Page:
Feminism is not the evil F-word it once was. Sure, plenty of people out there still claim to be "not feminist" even though they believe women deserve to be treated like people, which, okay, if that's the case, you're a feminist. Learn things. But for the most part, the world is starting to wise up and realize that women are people... people who have to deal with a lot of crap in their every day lives.
My response to this is duh. I've known this since I was ten years old and the boys at my middle school got to play flag football in PE class while the girls were forced to do Buns of Steel videos. What the actual fuck. This is a true story.
SNL also responded to this realization back in December when Saoirse Ronan and friends came out with the "Welcome to Hell" sketch (image featured above). Here's a sampling of some of the lyrics: "Cat's out of the bag, women get harassed all the time! And it's, like, dang, is this the world now? But here's a little secret that every girl knows. Oh, this been the damn world."
So yeah. We still need feminism, boys and girls. And every time we take two steps forward for women's rights, it seems like we take another two (thousand) steps backward. But here are some monumental steps forward and steps back for feminism that have happened recently in pop culture (because pop culture is what this blog is about, y'all).
+1 For Feminism: Beychella
You knew Beyoncé had to be on this list, so I figured I might as well get it out of the way first. Beyoncé has long been a proud feminist and an advocate for women's rights and Black rights. She's also basically the Queen of #BlackGirlMagic. But Beyoncé amped it up to a whole new level when she headlined Coachella this year. Rolling Stone covers the highlights of the show here, but most importantly, Beyoncé made the audience very aware of the fact that she was the first black woman to ever headline Coachella ("Ain't that 'bout a bitch?" she said). As a woman, if you don't feel empowered after watching clips from this performance, then I don't know what to do for you.
+1: Natalie Portman at the Golden Globes
The Oscars and The Golden Globes were like the female version of a dick measuring contest this year. Which woman could be the most woke? Which woman could be the most feminist? While that's generally great and all, a lot of it was exhausting and more of a grab for good publicity than anything else. My favorite moment of feminist ranting was one of the quickest, but it also seemed to make the men in the audience the most uncomfortable, so I would call that a win.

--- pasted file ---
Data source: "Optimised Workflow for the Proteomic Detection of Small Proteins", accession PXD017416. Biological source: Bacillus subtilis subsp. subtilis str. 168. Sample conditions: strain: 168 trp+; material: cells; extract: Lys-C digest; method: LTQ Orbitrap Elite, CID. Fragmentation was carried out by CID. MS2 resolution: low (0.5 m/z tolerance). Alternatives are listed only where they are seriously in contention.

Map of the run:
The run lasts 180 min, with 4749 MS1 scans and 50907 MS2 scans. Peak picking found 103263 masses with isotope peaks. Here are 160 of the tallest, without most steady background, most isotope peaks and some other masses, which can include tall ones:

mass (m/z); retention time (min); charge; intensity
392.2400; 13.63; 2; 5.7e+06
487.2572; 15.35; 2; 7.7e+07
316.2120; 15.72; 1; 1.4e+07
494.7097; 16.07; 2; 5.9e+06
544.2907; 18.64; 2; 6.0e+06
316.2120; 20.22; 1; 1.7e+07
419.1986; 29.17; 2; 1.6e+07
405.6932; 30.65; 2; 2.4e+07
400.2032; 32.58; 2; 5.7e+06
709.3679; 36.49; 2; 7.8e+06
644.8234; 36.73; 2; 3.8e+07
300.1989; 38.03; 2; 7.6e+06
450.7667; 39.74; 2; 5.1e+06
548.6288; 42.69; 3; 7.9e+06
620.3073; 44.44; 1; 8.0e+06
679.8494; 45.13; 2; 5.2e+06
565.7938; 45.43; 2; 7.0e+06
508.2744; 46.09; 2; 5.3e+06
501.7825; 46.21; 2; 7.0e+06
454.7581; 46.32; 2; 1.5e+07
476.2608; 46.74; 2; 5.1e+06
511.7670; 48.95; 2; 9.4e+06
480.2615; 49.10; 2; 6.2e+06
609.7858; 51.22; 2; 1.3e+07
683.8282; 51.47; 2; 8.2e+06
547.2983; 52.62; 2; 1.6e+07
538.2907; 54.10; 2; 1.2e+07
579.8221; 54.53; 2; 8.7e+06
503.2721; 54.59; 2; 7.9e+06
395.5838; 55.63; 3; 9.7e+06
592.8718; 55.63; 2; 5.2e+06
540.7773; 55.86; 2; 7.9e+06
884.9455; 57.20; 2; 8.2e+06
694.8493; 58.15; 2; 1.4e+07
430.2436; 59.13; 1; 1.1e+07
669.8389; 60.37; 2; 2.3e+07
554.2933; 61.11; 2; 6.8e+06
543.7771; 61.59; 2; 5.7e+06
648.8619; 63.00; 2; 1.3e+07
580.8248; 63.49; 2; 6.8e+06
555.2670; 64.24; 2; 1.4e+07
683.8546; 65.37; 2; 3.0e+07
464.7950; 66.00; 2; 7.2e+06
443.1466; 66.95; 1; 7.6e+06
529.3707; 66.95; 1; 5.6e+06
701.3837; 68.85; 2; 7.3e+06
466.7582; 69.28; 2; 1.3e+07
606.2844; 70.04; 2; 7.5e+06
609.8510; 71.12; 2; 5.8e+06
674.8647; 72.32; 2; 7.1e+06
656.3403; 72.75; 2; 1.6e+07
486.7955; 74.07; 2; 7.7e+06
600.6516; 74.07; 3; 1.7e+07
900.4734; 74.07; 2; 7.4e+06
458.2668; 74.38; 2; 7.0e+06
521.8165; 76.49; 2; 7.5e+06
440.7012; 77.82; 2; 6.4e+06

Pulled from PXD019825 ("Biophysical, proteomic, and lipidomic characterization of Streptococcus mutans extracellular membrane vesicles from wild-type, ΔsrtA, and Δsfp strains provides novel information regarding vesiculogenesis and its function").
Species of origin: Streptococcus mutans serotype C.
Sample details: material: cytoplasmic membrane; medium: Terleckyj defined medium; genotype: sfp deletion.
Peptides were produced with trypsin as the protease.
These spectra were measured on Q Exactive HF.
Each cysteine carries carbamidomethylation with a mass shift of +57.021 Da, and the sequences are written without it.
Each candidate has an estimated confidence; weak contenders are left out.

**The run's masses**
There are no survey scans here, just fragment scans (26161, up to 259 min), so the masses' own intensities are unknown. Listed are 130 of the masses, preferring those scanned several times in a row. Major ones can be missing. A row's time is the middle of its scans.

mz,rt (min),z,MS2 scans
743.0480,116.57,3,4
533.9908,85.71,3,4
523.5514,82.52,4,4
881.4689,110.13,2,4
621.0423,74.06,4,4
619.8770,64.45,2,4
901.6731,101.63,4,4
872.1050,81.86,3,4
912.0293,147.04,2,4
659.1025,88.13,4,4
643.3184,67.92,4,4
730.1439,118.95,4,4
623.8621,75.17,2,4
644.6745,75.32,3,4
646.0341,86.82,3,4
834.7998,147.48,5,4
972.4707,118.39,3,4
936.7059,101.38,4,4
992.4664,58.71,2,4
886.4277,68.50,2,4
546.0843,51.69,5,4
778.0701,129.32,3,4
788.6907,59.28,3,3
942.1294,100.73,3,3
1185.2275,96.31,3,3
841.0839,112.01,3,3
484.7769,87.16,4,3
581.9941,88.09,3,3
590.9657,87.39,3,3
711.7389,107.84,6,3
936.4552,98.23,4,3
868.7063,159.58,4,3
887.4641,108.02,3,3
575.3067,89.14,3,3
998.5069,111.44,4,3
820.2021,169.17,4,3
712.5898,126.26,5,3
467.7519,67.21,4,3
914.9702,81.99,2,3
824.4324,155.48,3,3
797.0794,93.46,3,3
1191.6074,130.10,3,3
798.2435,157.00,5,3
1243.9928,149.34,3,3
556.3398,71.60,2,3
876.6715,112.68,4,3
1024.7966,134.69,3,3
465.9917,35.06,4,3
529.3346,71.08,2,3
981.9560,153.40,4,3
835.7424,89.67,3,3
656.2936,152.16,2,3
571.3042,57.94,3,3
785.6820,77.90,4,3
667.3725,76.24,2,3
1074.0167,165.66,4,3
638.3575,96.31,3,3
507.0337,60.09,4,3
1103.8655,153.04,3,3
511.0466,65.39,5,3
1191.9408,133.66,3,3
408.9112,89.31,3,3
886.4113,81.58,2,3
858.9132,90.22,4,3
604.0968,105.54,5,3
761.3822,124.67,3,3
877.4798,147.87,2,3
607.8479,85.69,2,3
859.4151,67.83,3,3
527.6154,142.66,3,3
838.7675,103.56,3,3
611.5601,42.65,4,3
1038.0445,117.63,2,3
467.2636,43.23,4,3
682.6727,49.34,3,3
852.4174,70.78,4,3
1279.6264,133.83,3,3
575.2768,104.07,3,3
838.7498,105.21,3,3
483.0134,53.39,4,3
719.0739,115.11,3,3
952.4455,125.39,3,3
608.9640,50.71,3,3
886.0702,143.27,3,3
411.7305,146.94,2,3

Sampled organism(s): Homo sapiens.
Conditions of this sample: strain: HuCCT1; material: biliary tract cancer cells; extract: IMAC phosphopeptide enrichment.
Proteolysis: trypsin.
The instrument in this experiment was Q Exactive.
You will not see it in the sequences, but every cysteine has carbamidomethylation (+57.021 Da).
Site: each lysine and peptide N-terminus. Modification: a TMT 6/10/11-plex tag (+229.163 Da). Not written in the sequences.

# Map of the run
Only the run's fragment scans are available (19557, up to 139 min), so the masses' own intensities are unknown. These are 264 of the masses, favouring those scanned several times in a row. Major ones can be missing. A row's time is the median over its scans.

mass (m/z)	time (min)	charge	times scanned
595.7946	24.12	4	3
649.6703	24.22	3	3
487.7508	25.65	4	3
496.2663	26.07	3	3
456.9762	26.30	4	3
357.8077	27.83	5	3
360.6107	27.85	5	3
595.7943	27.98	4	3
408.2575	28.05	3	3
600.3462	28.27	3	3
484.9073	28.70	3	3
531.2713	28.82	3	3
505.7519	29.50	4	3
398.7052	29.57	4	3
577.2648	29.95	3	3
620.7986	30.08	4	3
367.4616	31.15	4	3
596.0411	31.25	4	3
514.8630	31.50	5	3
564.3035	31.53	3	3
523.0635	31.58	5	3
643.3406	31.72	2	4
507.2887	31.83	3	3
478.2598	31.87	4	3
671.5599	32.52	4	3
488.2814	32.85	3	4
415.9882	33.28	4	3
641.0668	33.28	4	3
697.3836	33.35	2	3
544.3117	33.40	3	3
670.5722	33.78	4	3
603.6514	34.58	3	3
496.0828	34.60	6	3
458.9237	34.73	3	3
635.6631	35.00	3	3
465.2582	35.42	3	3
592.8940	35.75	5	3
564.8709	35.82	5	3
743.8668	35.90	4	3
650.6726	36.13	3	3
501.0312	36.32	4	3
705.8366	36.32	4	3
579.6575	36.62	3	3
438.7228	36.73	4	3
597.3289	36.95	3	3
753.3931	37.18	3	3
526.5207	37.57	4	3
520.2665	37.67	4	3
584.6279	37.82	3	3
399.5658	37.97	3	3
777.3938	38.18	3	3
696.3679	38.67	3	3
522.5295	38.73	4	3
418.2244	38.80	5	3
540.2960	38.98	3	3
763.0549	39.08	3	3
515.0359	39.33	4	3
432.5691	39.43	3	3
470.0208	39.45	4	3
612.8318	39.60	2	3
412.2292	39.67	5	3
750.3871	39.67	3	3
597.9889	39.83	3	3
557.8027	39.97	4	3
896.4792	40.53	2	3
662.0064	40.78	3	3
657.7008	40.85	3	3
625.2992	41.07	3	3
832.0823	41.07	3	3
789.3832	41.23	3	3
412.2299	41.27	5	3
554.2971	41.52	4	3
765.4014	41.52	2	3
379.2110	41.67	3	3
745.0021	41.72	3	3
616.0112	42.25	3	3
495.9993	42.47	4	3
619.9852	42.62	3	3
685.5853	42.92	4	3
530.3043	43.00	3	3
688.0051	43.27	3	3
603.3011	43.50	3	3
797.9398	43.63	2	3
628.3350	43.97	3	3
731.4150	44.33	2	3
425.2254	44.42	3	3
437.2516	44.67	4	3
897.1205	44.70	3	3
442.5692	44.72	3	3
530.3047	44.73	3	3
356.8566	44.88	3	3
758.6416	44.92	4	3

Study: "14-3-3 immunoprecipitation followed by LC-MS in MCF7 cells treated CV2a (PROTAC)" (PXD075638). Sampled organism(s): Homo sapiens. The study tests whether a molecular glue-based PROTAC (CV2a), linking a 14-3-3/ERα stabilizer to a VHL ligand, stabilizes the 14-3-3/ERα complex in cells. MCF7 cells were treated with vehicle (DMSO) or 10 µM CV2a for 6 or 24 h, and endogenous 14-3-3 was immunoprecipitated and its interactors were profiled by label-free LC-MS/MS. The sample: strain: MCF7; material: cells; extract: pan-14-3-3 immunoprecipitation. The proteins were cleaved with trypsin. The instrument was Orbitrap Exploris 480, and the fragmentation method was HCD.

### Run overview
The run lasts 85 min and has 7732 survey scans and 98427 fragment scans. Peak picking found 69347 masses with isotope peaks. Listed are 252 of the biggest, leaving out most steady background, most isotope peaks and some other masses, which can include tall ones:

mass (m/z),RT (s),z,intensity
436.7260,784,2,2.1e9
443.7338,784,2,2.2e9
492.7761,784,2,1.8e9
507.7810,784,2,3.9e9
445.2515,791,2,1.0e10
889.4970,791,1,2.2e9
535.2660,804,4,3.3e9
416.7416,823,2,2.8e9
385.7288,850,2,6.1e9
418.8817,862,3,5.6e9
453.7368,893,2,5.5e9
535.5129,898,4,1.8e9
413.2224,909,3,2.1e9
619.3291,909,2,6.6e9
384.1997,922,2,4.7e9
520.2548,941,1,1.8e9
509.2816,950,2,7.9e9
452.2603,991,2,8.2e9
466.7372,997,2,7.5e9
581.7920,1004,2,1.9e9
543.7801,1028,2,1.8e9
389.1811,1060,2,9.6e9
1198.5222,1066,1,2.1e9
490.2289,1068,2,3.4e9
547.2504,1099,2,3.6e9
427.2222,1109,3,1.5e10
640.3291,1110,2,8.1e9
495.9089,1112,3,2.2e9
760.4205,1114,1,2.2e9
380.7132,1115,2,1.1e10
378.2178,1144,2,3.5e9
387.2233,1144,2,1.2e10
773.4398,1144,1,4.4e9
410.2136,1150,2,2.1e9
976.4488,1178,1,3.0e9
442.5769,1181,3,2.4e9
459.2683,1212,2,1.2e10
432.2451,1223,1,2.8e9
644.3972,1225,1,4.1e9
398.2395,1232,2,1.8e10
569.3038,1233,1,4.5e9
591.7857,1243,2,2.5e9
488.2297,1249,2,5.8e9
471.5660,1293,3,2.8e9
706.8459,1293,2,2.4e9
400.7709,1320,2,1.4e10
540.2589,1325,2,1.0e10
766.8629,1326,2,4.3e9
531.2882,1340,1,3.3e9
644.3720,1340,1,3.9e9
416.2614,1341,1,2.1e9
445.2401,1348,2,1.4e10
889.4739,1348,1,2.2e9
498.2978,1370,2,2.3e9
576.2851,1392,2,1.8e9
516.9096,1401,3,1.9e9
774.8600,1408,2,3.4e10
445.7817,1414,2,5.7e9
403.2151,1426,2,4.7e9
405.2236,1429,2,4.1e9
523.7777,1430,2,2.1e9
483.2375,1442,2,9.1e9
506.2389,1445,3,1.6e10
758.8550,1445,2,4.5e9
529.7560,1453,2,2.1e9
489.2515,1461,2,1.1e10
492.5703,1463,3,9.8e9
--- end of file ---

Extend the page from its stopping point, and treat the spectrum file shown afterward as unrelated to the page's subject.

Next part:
Gulp your Moët Champagne too loud and you might have missed it, but when Natalie Portman was presenting the award for Best Director, she threw this bit of shade: "And here are the all-male nominees." Burn.
-1: Fifty Shades Freed
In all fairness, I did go see this movie, and even worse, The Book Squad podcasted about it, so maybe I am part of the problem. But how can I complain about how unfeminist something is if I don't see it for myself first? It's no secret that all of these movies/books are pushing really unhealthy ideas about what constitutes a consensual relationship, BDSM or not. But this final chapter seemed especially bad because of the ways it portrays marriage and how unhealthily two grown ass adults deal with an unexpected pregnancy. I could go on, but we've already done a whole podcast on it, so you should probably go listen to it. #SHAMELESSPLUG
-1: Turns Out Junot Diaz is a Misogynist
It's not that this revelation is surprising, as I mentioned earlier. Diaz has never been known for writing nuanced female characters, nor have his male characters ever treated the women in their lives with any respect. And yet, I'm extremely disappointed. Despite what the characters in his text do or do not do, Junot Diaz has always presented himself as a woke individual who speaks out about rights for immigrants, people of color, and yes, women. His Pulitzer Prize-winning novel The Brief and Wondrous Life of Oscar Wao features a main character who does not fit into the machismo male role that many Latin American male characters seem to be forced into, and at least in this novel Diaz seemed to be commenting on issues of masculinity and gender.
But guys. Junot Diaz is a dude, and if we've learned anything over the past year, it's that dudes, especially famous ones, will use their power to exploit people with less power. To read more about this story, just click any of the links in my opening paragraph. While you do that, I'll just be sitting here sighing loudly and grumbling about how disappointed I am.
This is another movie that we podcasted about, and while a lot of people have been complaining about the whitewashing of the cast, I call BS on this one. In our podcast episode, we go into detail about why this claim doesn't really make sense to us, so I'm not going to spend a lot of time on it here. What I will say is that I was completely blown away by this movie, and it's still my favorite movie I've seen this year. The cast is filled to the brim with kick-ass ladies shooting genetically modified bears and alligators for one another. The women are the heroes here, and they're smart, and accomplished, and they're all different. And no big deal is made out of the fact that they are women going on this mission. They just get the job done (kind of...). And yes, the cast is diverse, so back off my movie.